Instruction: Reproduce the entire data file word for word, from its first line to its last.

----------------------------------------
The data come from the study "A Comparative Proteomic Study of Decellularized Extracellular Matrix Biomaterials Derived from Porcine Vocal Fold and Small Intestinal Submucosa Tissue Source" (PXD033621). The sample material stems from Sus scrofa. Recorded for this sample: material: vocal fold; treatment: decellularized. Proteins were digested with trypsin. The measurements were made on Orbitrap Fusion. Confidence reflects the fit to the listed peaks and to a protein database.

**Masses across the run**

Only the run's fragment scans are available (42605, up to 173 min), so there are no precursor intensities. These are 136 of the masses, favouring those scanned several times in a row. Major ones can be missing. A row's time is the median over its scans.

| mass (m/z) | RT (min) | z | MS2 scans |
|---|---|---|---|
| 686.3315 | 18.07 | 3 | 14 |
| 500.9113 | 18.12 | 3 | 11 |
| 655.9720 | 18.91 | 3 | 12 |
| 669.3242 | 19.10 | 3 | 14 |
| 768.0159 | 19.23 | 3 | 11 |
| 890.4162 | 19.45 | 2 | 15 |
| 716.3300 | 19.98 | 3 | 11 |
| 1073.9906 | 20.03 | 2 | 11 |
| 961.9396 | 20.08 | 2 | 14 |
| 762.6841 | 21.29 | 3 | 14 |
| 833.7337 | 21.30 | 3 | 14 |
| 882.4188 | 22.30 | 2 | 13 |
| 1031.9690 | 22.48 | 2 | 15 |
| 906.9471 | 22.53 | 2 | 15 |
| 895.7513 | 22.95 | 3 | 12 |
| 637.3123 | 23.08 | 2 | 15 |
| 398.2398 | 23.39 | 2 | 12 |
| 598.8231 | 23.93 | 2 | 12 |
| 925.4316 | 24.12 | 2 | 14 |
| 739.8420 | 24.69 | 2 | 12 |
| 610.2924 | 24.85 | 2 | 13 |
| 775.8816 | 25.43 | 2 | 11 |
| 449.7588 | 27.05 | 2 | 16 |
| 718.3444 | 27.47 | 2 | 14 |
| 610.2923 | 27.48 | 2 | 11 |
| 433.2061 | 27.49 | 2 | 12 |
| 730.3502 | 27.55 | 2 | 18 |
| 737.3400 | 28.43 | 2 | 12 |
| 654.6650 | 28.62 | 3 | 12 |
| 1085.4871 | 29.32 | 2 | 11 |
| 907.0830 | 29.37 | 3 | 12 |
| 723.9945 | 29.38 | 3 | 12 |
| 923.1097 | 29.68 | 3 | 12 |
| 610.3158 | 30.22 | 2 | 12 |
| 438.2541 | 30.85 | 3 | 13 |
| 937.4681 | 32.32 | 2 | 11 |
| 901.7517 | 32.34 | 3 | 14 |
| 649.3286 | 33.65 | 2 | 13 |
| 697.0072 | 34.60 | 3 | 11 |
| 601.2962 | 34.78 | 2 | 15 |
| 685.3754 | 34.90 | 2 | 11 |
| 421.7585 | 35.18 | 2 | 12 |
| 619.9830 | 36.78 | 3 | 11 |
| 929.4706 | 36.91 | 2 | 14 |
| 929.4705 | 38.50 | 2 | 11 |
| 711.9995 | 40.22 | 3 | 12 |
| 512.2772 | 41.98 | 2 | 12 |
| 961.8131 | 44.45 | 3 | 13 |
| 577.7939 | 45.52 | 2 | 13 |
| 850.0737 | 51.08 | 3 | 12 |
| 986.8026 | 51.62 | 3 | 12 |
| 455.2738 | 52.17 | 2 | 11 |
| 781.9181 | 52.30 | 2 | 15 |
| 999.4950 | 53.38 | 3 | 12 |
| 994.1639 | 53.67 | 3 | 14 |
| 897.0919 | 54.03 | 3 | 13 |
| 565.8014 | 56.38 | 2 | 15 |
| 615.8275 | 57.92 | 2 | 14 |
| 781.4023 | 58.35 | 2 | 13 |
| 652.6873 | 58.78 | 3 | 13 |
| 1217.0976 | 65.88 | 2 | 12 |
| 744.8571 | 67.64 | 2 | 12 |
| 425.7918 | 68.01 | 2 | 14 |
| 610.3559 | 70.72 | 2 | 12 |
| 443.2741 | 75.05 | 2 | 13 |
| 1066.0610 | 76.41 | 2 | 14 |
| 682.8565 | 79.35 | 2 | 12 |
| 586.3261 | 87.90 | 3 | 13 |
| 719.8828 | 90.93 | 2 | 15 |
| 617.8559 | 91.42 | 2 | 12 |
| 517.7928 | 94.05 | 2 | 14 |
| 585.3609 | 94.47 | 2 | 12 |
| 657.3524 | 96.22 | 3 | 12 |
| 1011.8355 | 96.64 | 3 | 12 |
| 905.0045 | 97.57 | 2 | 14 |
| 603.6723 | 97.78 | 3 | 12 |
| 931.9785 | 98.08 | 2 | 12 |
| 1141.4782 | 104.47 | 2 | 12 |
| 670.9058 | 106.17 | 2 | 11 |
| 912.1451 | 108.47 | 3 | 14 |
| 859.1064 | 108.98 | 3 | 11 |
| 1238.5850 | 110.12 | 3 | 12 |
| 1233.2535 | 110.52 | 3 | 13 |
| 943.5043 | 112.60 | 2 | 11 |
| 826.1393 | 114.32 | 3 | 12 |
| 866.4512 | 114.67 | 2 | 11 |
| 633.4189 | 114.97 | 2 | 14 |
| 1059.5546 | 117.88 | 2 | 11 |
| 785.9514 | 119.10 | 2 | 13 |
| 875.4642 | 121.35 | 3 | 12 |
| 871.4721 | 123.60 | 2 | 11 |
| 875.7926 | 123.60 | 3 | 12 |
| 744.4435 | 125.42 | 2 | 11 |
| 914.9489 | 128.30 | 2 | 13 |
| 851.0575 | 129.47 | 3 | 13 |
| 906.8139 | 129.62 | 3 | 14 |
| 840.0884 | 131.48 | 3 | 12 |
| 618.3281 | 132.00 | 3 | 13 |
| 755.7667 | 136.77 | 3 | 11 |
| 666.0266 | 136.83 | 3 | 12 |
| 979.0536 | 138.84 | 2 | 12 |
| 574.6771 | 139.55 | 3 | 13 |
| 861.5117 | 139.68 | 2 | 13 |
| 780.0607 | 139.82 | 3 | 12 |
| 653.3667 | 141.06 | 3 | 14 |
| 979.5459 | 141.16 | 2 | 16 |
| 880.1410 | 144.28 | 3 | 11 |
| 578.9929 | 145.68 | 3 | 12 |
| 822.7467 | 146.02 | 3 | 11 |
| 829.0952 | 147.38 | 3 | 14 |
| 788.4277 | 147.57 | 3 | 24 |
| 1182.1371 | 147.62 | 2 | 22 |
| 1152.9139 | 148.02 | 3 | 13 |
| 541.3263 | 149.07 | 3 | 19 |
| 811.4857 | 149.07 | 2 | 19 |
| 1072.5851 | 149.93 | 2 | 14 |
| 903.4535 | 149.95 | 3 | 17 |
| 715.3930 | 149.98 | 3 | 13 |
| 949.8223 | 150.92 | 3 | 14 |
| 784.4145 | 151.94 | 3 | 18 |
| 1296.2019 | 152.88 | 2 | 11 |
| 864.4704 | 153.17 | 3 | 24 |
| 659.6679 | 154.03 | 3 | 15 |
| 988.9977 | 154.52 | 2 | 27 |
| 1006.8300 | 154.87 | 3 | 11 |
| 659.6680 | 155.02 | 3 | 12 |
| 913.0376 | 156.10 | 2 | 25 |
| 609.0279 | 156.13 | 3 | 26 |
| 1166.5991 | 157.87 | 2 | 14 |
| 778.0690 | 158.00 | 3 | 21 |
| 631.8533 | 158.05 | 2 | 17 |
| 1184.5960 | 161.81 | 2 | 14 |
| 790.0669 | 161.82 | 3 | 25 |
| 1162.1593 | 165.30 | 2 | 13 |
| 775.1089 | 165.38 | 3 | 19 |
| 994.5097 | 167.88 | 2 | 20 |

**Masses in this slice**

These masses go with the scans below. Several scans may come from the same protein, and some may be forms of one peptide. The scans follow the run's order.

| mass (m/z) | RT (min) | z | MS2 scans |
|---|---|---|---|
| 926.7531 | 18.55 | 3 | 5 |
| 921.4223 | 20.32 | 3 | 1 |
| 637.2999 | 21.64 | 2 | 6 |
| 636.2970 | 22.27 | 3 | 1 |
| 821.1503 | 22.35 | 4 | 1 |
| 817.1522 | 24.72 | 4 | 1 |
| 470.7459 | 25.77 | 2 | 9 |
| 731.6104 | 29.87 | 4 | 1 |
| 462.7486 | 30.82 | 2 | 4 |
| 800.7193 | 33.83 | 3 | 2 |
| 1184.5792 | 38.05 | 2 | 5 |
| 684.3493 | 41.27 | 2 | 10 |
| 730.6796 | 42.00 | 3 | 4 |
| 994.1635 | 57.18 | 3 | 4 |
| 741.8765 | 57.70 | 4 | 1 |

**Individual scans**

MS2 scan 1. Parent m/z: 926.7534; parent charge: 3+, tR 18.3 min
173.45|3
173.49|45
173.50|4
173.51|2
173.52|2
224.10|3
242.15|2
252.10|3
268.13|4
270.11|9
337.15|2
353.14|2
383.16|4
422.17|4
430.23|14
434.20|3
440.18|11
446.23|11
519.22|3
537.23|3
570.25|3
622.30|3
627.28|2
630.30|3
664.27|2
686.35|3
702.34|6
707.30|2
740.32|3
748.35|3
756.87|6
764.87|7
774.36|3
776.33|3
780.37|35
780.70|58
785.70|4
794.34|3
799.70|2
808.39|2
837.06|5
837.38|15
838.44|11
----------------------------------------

The data come from the study "A Comparative Proteomic Study of Decellularized Extracellular Matrix Biomaterials Derived from Porcine Vocal Fold and Small Intestinal Submucosa Tissue Source" (PXD033621). The sample material stems from Sus scrofa. Recorded for this sample: material: vocal fold; treatment: decellularized. Proteins were digested with trypsin. The measurements were made on Orbitrap Fusion. Confidence reflects the fit to the listed peaks and to a protein database.

**Masses across the run**

Only the run's fragment scans are available (42605, up to 173 min), so there are no precursor intensities. These are 136 of the masses, favouring those scanned several times in a row. Major ones can be missing. A row's time is the median over its scans.

| mass (m/z) | RT (min) | z | MS2 scans |
|---|---|---|---|
| 686.3315 | 18.07 | 3 | 14 |
| 500.9113 | 18.12 | 3 | 11 |
| 655.9720 | 18.91 | 3 | 12 |
| 669.3242 | 19.10 | 3 | 14 |
| 768.0159 | 19.23 | 3 | 11 |
| 890.4162 | 19.45 | 2 | 15 |
| 716.3300 | 19.98 | 3 | 11 |
| 1073.9906 | 20.03 | 2 | 11 |
| 961.9396 | 20.08 | 2 | 14 |
| 762.6841 | 21.29 | 3 | 14 |
| 833.7337 | 21.30 | 3 | 14 |
| 882.4188 | 22.30 | 2 | 13 |
| 1031.9690 | 22.48 | 2 | 15 |
| 906.9471 | 22.53 | 2 | 15 |
| 895.7513 | 22.95 | 3 | 12 |
| 637.3123 | 23.08 | 2 | 15 |
| 398.2398 | 23.39 | 2 | 12 |
| 598.8231 | 23.93 | 2 | 12 |
| 925.4316 | 24.12 | 2 | 14 |
| 739.8420 | 24.69 | 2 | 12 |
| 610.2924 | 24.85 | 2 | 13 |
| 775.8816 | 25.43 | 2 | 11 |
| 449.7588 | 27.05 | 2 | 16 |
| 718.3444 | 27.47 | 2 | 14 |
| 610.2923 | 27.48 | 2 | 11 |
| 433.2061 | 27.49 | 2 | 12 |
| 730.3502 | 27.55 | 2 | 18 |
| 737.3400 | 28.43 | 2 | 12 |
| 654.6650 | 28.62 | 3 | 12 |
| 1085.4871 | 29.32 | 2 | 11 |
| 907.0830 | 29.37 | 3 | 12 |
| 723.9945 | 29.38 | 3 | 12 |
| 923.1097 | 29.68 | 3 | 12 |
| 610.3158 | 30.22 | 2 | 12 |
| 438.2541 | 30.85 | 3 | 13 |
| 937.4681 | 32.32 | 2 | 11 |
| 901.7517 | 32.34 | 3 | 14 |
| 649.3286 | 33.65 | 2 | 13 |
| 697.0072 | 34.60 | 3 | 11 |
| 601.2962 | 34.78 | 2 | 15 |
| 685.3754 | 34.90 | 2 | 11 |
| 421.7585 | 35.18 | 2 | 12 |
| 619.9830 | 36.78 | 3 | 11 |
| 929.4706 | 36.91 | 2 | 14 |
| 929.4705 | 38.50 | 2 | 11 |
| 711.9995 | 40.22 | 3 | 12 |
| 512.2772 | 41.98 | 2 | 12 |
| 961.8131 | 44.45 | 3 | 13 |
| 577.7939 | 45.52 | 2 | 13 |
| 850.0737 | 51.08 | 3 | 12 |
| 986.8026 | 51.62 | 3 | 12 |
| 455.2738 | 52.17 | 2 | 11 |
| 781.9181 | 52.30 | 2 | 15 |
| 999.4950 | 53.38 | 3 | 12 |
| 994.1639 | 53.67 | 3 | 14 |
| 897.0919 | 54.03 | 3 | 13 |
| 565.8014 | 56.38 | 2 | 15 |
| 615.8275 | 57.92 | 2 | 14 |
| 781.4023 | 58.35 | 2 | 13 |
| 652.6873 | 58.78 | 3 | 13 |
| 1217.0976 | 65.88 | 2 | 12 |
| 744.8571 | 67.64 | 2 | 12 |
| 425.7918 | 68.01 | 2 | 14 |
| 610.3559 | 70.72 | 2 | 12 |
| 443.2741 | 75.05 | 2 | 13 |
| 1066.0610 | 76.41 | 2 | 14 |
| 682.8565 | 79.35 | 2 | 12 |
| 586.3261 | 87.90 | 3 | 13 |
| 719.8828 | 90.93 | 2 | 15 |
| 617.8559 | 91.42 | 2 | 12 |
| 517.7928 | 94.05 | 2 | 14 |
| 585.3609 | 94.47 | 2 | 12 |
| 657.3524 | 96.22 | 3 | 12 |
| 1011.8355 | 96.64 | 3 | 12 |
| 905.0045 | 97.57 | 2 | 14 |
| 603.6723 | 97.78 | 3 | 12 |
| 931.9785 | 98.08 | 2 | 12 |
| 1141.4782 | 104.47 | 2 | 12 |
| 670.9058 | 106.17 | 2 | 11 |
| 912.1451 | 108.47 | 3 | 14 |
| 859.1064 | 108.98 | 3 | 11 |
| 1238.5850 | 110.12 | 3 | 12 |
| 1233.2535 | 110.52 | 3 | 13 |
| 943.5043 | 112.60 | 2 | 11 |
| 826.1393 | 114.32 | 3 | 12 |
| 866.4512 | 114.67 | 2 | 11 |
| 633.4189 | 114.97 | 2 | 14 |
| 1059.5546 | 117.88 | 2 | 11 |
| 785.9514 | 119.10 | 2 | 13 |
| 875.4642 | 121.35 | 3 | 12 |
| 871.4721 | 123.60 | 2 | 11 |
| 875.7926 | 123.60 | 3 | 12 |
| 744.4435 | 125.42 | 2 | 11 |
| 914.9489 | 128.30 | 2 | 13 |
| 851.0575 | 129.47 | 3 | 13 |
| 906.8139 | 129.62 | 3 | 14 |
| 840.0884 | 131.48 | 3 | 12 |
| 618.3281 | 132.00 | 3 | 13 |
| 755.7667 | 136.77 | 3 | 11 |
| 666.0266 | 136.83 | 3 | 12 |
| 979.0536 | 138.84 | 2 | 12 |
| 574.6771 | 139.55 | 3 | 13 |
| 861.5117 | 139.68 | 2 | 13 |
| 780.0607 | 139.82 | 3 | 12 |
| 653.3667 | 141.06 | 3 | 14 |
| 979.5459 | 141.16 | 2 | 16 |
| 880.1410 | 144.28 | 3 | 11 |
| 578.9929 | 145.68 | 3 | 12 |
| 822.7467 | 146.02 | 3 | 11 |
| 829.0952 | 147.38 | 3 | 14 |
| 788.4277 | 147.57 | 3 | 24 |
| 1182.1371 | 147.62 | 2 | 22 |
| 1152.9139 | 148.02 | 3 | 13 |
| 541.3263 | 149.07 | 3 | 19 |
| 811.4857 | 149.07 | 2 | 19 |
| 1072.5851 | 149.93 | 2 | 14 |
| 903.4535 | 149.95 | 3 | 17 |
| 715.3930 | 149.98 | 3 | 13 |
| 949.8223 | 150.92 | 3 | 14 |
| 784.4145 | 151.94 | 3 | 18 |
| 1296.2019 | 152.88 | 2 | 11 |
| 864.4704 | 153.17 | 3 | 24 |
| 659.6679 | 154.03 | 3 | 15 |
| 988.9977 | 154.52 | 2 | 27 |
| 1006.8300 | 154.87 | 3 | 11 |
| 659.6680 | 155.02 | 3 | 12 |
| 913.0376 | 156.10 | 2 | 25 |
| 609.0279 | 156.13 | 3 | 26 |
| 1166.5991 | 157.87 | 2 | 14 |
| 778.0690 | 158.00 | 3 | 21 |
| 631.8533 | 158.05 | 2 | 17 |
| 1184.5960 | 161.81 | 2 | 14 |
| 790.0669 | 161.82 | 3 | 25 |
| 1162.1593 | 165.30 | 2 | 13 |
| 775.1089 | 165.38 | 3 | 19 |
| 994.5097 | 167.88 | 2 | 20 |

**Masses in this slice**

These masses go with the scans below. Several scans may come from the same protein, and some may be forms of one peptide. The scans follow the run's order.

| mass (m/z) | RT (min) | z | MS2 scans |
|---|---|---|---|
| 926.7531 | 18.55 | 3 | 5 |
| 921.4223 | 20.32 | 3 | 1 |
| 637.2999 | 21.64 | 2 | 6 |
| 636.2970 | 22.27 | 3 | 1 |
| 821.1503 | 22.35 | 4 | 1 |
| 817.1522 | 24.72 | 4 | 1 |
| 470.7459 | 25.77 | 2 | 9 |
| 731.6104 | 29.87 | 4 | 1 |
| 462.7486 | 30.82 | 2 | 4 |
| 800.7193 | 33.83 | 3 | 2 |
| 1184.5792 | 38.05 | 2 | 5 |
| 684.3493 | 41.27 | 2 | 10 |
| 730.6796 | 42.00 | 3 | 4 |
| 994.1635 | 57.18 | 3 | 4 |
| 741.8765 | 57.70 | 4 | 1 |

**Individual scans**

MS2 scan 1. Parent m/z: 926.7534; parent charge: 3+, tR 18.3 min
173.45|3
173.49|45
173.50|4
173.51|2
173.52|2
224.10|3
242.15|2
252.10|3
268.13|4
270.11|9
337.15|2
353.14|2
383.16|4
422.17|4
430.23|14
434.20|3
440.18|11
446.23|11
519.22|3
537.23|3
570.25|3
622.30|3
627.28|2
630.30|3
664.27|2
686.35|3
702.34|6
707.30|2
740.32|3
748.35|3
756.87|6
764.87|7
774.36|3
776.33|3
780.37|35
780.70|58
785.70|4
794.34|3
799.70|2
808.39|2
837.06|5
837.38|15
838.44|11